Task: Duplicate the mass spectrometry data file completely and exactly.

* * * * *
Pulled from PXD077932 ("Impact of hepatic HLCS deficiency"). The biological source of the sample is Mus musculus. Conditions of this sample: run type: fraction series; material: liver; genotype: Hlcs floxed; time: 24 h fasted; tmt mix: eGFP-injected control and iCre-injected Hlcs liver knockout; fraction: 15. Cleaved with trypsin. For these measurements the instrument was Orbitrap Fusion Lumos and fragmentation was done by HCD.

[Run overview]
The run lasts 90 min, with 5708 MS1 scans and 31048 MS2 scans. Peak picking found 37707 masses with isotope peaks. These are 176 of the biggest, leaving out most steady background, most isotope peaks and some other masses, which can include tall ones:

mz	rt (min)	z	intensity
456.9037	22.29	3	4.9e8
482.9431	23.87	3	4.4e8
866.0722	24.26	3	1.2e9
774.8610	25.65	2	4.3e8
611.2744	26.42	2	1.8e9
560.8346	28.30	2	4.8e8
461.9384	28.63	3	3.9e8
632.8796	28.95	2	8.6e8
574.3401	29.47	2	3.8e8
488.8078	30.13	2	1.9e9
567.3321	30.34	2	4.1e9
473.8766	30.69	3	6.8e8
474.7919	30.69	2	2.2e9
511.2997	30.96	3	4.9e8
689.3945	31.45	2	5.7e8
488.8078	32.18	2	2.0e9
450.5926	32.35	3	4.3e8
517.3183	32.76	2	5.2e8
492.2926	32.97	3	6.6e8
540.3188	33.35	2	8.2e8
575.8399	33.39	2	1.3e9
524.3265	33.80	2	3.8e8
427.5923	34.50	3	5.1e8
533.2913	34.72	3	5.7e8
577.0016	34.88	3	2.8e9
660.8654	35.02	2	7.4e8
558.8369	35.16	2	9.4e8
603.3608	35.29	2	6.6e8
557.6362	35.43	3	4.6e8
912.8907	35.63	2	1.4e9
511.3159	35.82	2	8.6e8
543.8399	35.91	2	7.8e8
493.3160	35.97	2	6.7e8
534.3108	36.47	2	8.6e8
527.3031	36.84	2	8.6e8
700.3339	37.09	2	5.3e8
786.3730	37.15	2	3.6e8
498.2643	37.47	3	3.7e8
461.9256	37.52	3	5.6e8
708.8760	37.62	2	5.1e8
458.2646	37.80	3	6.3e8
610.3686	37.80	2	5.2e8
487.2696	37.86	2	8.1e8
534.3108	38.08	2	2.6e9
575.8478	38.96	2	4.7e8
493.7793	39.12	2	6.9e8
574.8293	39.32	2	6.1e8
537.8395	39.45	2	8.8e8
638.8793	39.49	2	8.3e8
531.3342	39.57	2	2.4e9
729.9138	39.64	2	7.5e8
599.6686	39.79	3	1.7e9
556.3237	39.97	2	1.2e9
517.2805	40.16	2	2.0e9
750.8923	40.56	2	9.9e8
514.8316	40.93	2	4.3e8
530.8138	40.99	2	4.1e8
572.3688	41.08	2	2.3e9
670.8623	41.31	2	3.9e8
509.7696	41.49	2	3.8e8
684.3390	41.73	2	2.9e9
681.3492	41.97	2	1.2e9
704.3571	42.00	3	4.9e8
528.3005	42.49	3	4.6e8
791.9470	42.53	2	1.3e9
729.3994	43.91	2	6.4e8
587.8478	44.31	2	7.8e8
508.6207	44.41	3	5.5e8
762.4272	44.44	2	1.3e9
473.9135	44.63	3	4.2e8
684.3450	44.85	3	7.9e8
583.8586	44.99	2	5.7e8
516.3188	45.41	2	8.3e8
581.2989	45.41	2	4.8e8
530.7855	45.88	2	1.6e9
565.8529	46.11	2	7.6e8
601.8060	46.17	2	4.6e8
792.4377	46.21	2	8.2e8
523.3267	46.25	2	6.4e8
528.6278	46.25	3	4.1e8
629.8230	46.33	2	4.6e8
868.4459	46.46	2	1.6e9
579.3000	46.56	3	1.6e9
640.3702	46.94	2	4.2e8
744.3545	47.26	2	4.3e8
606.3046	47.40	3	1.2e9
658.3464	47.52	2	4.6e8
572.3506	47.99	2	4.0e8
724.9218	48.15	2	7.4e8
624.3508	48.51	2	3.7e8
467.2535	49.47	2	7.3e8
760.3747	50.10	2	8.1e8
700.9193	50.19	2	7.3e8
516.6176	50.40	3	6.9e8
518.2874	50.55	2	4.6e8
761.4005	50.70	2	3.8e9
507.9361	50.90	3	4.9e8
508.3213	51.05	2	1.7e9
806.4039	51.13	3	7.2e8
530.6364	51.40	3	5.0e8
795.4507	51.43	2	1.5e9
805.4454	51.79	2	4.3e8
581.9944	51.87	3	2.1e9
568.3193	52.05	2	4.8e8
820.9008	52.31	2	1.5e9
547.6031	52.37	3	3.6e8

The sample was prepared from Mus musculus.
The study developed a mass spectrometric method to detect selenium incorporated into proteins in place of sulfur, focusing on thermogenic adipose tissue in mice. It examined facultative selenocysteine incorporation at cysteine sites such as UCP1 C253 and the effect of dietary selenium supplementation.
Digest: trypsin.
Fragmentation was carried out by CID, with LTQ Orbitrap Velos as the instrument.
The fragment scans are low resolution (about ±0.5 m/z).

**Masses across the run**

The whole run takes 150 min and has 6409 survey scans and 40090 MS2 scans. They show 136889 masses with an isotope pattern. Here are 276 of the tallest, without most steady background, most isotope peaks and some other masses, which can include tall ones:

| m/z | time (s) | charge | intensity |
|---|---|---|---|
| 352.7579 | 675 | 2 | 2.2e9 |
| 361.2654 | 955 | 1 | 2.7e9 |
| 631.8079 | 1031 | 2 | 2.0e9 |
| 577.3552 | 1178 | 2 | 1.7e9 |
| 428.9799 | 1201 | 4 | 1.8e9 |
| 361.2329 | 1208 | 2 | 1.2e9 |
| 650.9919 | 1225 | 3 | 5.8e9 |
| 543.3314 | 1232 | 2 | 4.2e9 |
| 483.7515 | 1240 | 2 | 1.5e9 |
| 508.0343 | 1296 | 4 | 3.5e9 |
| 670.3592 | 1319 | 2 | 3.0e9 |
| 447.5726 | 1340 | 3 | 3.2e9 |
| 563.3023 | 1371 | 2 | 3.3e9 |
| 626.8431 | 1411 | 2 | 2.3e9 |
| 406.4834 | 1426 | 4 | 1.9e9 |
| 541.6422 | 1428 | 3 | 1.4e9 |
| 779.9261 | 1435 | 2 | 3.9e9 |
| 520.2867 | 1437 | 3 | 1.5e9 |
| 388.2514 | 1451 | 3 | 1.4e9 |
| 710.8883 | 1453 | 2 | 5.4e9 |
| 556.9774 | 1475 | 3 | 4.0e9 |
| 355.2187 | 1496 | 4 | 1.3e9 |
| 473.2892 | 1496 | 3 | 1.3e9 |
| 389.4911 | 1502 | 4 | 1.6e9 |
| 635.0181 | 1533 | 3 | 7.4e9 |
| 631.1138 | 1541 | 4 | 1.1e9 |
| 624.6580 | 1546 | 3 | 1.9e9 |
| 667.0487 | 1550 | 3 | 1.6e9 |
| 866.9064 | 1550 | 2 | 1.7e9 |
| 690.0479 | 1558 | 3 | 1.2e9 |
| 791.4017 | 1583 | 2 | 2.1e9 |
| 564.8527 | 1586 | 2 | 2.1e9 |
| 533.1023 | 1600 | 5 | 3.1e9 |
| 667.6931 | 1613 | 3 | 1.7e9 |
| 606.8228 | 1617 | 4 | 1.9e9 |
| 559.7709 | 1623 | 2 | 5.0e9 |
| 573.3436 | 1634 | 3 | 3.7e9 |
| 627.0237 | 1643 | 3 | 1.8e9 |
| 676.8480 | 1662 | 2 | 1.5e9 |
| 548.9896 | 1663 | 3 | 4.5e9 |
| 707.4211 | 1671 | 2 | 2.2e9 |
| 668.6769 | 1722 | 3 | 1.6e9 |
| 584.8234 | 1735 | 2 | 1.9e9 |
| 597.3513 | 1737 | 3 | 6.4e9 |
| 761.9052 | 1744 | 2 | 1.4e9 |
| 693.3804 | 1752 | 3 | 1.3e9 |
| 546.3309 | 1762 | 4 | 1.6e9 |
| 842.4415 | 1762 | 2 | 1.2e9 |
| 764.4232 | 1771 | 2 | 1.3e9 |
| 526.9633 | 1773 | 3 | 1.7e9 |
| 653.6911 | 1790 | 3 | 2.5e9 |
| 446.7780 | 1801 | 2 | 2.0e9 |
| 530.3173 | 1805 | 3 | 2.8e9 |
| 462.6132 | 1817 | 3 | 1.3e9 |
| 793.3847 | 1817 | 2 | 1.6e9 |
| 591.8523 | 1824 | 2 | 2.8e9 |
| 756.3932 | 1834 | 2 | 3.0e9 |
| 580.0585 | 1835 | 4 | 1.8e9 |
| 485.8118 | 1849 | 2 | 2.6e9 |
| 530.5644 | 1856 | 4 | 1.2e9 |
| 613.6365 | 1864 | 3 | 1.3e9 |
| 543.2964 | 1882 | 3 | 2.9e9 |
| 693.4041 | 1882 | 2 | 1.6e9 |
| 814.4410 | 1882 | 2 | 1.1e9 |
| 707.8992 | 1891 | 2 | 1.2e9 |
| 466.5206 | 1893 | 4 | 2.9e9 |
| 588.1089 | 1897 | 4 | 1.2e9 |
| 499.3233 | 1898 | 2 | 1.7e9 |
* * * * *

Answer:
Pulled from PXD077932 ("Impact of hepatic HLCS deficiency"). The biological source of the sample is Mus musculus. Conditions of this sample: run type: fraction series; material: liver; genotype: Hlcs floxed; time: 24 h fasted; tmt mix: eGFP-injected control and iCre-injected Hlcs liver knockout; fraction: 15. Cleaved with trypsin. For these measurements the instrument was Orbitrap Fusion Lumos and fragmentation was done by HCD.

[Run overview]
The run lasts 90 min, with 5708 MS1 scans and 31048 MS2 scans. Peak picking found 37707 masses with isotope peaks. These are 176 of the biggest, leaving out most steady background, most isotope peaks and some other masses, which can include tall ones:

mz	rt (min)	z	intensity
456.9037	22.29	3	4.9e8
482.9431	23.87	3	4.4e8
866.0722	24.26	3	1.2e9
774.8610	25.65	2	4.3e8
611.2744	26.42	2	1.8e9
560.8346	28.30	2	4.8e8
461.9384	28.63	3	3.9e8
632.8796	28.95	2	8.6e8
574.3401	29.47	2	3.8e8
488.8078	30.13	2	1.9e9
567.3321	30.34	2	4.1e9
473.8766	30.69	3	6.8e8
474.7919	30.69	2	2.2e9
511.2997	30.96	3	4.9e8
689.3945	31.45	2	5.7e8
488.8078	32.18	2	2.0e9
450.5926	32.35	3	4.3e8
517.3183	32.76	2	5.2e8
492.2926	32.97	3	6.6e8
540.3188	33.35	2	8.2e8
575.8399	33.39	2	1.3e9
524.3265	33.80	2	3.8e8
427.5923	34.50	3	5.1e8
533.2913	34.72	3	5.7e8
577.0016	34.88	3	2.8e9
660.8654	35.02	2	7.4e8
558.8369	35.16	2	9.4e8
603.3608	35.29	2	6.6e8
557.6362	35.43	3	4.6e8
912.8907	35.63	2	1.4e9
511.3159	35.82	2	8.6e8
543.8399	35.91	2	7.8e8
493.3160	35.97	2	6.7e8
534.3108	36.47	2	8.6e8
527.3031	36.84	2	8.6e8
700.3339	37.09	2	5.3e8
786.3730	37.15	2	3.6e8
498.2643	37.47	3	3.7e8
461.9256	37.52	3	5.6e8
708.8760	37.62	2	5.1e8
458.2646	37.80	3	6.3e8
610.3686	37.80	2	5.2e8
487.2696	37.86	2	8.1e8
534.3108	38.08	2	2.6e9
575.8478	38.96	2	4.7e8
493.7793	39.12	2	6.9e8
574.8293	39.32	2	6.1e8
537.8395	39.45	2	8.8e8
638.8793	39.49	2	8.3e8
531.3342	39.57	2	2.4e9
729.9138	39.64	2	7.5e8
599.6686	39.79	3	1.7e9
556.3237	39.97	2	1.2e9
517.2805	40.16	2	2.0e9
750.8923	40.56	2	9.9e8
514.8316	40.93	2	4.3e8
530.8138	40.99	2	4.1e8
572.3688	41.08	2	2.3e9
670.8623	41.31	2	3.9e8
509.7696	41.49	2	3.8e8
684.3390	41.73	2	2.9e9
681.3492	41.97	2	1.2e9
704.3571	42.00	3	4.9e8
528.3005	42.49	3	4.6e8
791.9470	42.53	2	1.3e9
729.3994	43.91	2	6.4e8
587.8478	44.31	2	7.8e8
508.6207	44.41	3	5.5e8
762.4272	44.44	2	1.3e9
473.9135	44.63	3	4.2e8
684.3450	44.85	3	7.9e8
583.8586	44.99	2	5.7e8
516.3188	45.41	2	8.3e8
581.2989	45.41	2	4.8e8
530.7855	45.88	2	1.6e9
565.8529	46.11	2	7.6e8
601.8060	46.17	2	4.6e8
792.4377	46.21	2	8.2e8
523.3267	46.25	2	6.4e8
528.6278	46.25	3	4.1e8
629.8230	46.33	2	4.6e8
868.4459	46.46	2	1.6e9
579.3000	46.56	3	1.6e9
640.3702	46.94	2	4.2e8
744.3545	47.26	2	4.3e8
606.3046	47.40	3	1.2e9
658.3464	47.52	2	4.6e8
572.3506	47.99	2	4.0e8
724.9218	48.15	2	7.4e8
624.3508	48.51	2	3.7e8
467.2535	49.47	2	7.3e8
760.3747	50.10	2	8.1e8
700.9193	50.19	2	7.3e8
516.6176	50.40	3	6.9e8
518.2874	50.55	2	4.6e8
761.4005	50.70	2	3.8e9
507.9361	50.90	3	4.9e8
508.3213	51.05	2	1.7e9
806.4039	51.13	3	7.2e8
530.6364	51.40	3	5.0e8
795.4507	51.43	2	1.5e9
805.4454	51.79	2	4.3e8
581.9944	51.87	3	2.1e9
568.3193	52.05	2	4.8e8
820.9008	52.31	2	1.5e9
547.6031	52.37	3	3.6e8

The sample was prepared from Mus musculus.
The study developed a mass spectrometric method to detect selenium incorporated into proteins in place of sulfur, focusing on thermogenic adipose tissue in mice. It examined facultative selenocysteine incorporation at cysteine sites such as UCP1 C253 and the effect of dietary selenium supplementation.
Digest: trypsin.
Fragmentation was carried out by CID, with LTQ Orbitrap Velos as the instrument.
The fragment scans are low resolution (about ±0.5 m/z).

**Masses across the run**

The whole run takes 150 min and has 6409 survey scans and 40090 MS2 scans. They show 136889 masses with an isotope pattern. Here are 276 of the tallest, without most steady background, most isotope peaks and some other masses, which can include tall ones:

| m/z | time (s) | charge | intensity |
|---|---|---|---|
| 352.7579 | 675 | 2 | 2.2e9 |
| 361.2654 | 955 | 1 | 2.7e9 |
| 631.8079 | 1031 | 2 | 2.0e9 |
| 577.3552 | 1178 | 2 | 1.7e9 |
| 428.9799 | 1201 | 4 | 1.8e9 |
| 361.2329 | 1208 | 2 | 1.2e9 |
| 650.9919 | 1225 | 3 | 5.8e9 |
| 543.3314 | 1232 | 2 | 4.2e9 |
| 483.7515 | 1240 | 2 | 1.5e9 |
| 508.0343 | 1296 | 4 | 3.5e9 |
| 670.3592 | 1319 | 2 | 3.0e9 |
| 447.5726 | 1340 | 3 | 3.2e9 |
| 563.3023 | 1371 | 2 | 3.3e9 |
| 626.8431 | 1411 | 2 | 2.3e9 |
| 406.4834 | 1426 | 4 | 1.9e9 |
| 541.6422 | 1428 | 3 | 1.4e9 |
| 779.9261 | 1435 | 2 | 3.9e9 |
| 520.2867 | 1437 | 3 | 1.5e9 |
| 388.2514 | 1451 | 3 | 1.4e9 |
| 710.8883 | 1453 | 2 | 5.4e9 |
| 556.9774 | 1475 | 3 | 4.0e9 |
| 355.2187 | 1496 | 4 | 1.3e9 |
| 473.2892 | 1496 | 3 | 1.3e9 |
| 389.4911 | 1502 | 4 | 1.6e9 |
| 635.0181 | 1533 | 3 | 7.4e9 |
| 631.1138 | 1541 | 4 | 1.1e9 |
| 624.6580 | 1546 | 3 | 1.9e9 |
| 667.0487 | 1550 | 3 | 1.6e9 |
| 866.9064 | 1550 | 2 | 1.7e9 |
| 690.0479 | 1558 | 3 | 1.2e9 |
| 791.4017 | 1583 | 2 | 2.1e9 |
| 564.8527 | 1586 | 2 | 2.1e9 |
| 533.1023 | 1600 | 5 | 3.1e9 |
| 667.6931 | 1613 | 3 | 1.7e9 |
| 606.8228 | 1617 | 4 | 1.9e9 |
| 559.7709 | 1623 | 2 | 5.0e9 |
| 573.3436 | 1634 | 3 | 3.7e9 |
| 627.0237 | 1643 | 3 | 1.8e9 |
| 676.8480 | 1662 | 2 | 1.5e9 |
| 548.9896 | 1663 | 3 | 4.5e9 |
| 707.4211 | 1671 | 2 | 2.2e9 |
| 668.6769 | 1722 | 3 | 1.6e9 |
| 584.8234 | 1735 | 2 | 1.9e9 |
| 597.3513 | 1737 | 3 | 6.4e9 |
| 761.9052 | 1744 | 2 | 1.4e9 |
| 693.3804 | 1752 | 3 | 1.3e9 |
| 546.3309 | 1762 | 4 | 1.6e9 |
| 842.4415 | 1762 | 2 | 1.2e9 |
| 764.4232 | 1771 | 2 | 1.3e9 |
| 526.9633 | 1773 | 3 | 1.7e9 |
| 653.6911 | 1790 | 3 | 2.5e9 |
| 446.7780 | 1801 | 2 | 2.0e9 |
| 530.3173 | 1805 | 3 | 2.8e9 |
| 462.6132 | 1817 | 3 | 1.3e9 |
| 793.3847 | 1817 | 2 | 1.6e9 |
| 591.8523 | 1824 | 2 | 2.8e9 |
| 756.3932 | 1834 | 2 | 3.0e9 |
| 580.0585 | 1835 | 4 | 1.8e9 |
| 485.8118 | 1849 | 2 | 2.6e9 |
| 530.5644 | 1856 | 4 | 1.2e9 |
| 613.6365 | 1864 | 3 | 1.3e9 |
| 543.2964 | 1882 | 3 | 2.9e9 |
| 693.4041 | 1882 | 2 | 1.6e9 |
| 814.4410 | 1882 | 2 | 1.1e9 |
| 707.8992 | 1891 | 2 | 1.2e9 |
| 466.5206 | 1893 | 4 | 2.9e9 |
| 588.1089 | 1897 | 4 | 1.2e9 |
| 499.3233 | 1898 | 2 | 1.7e9 |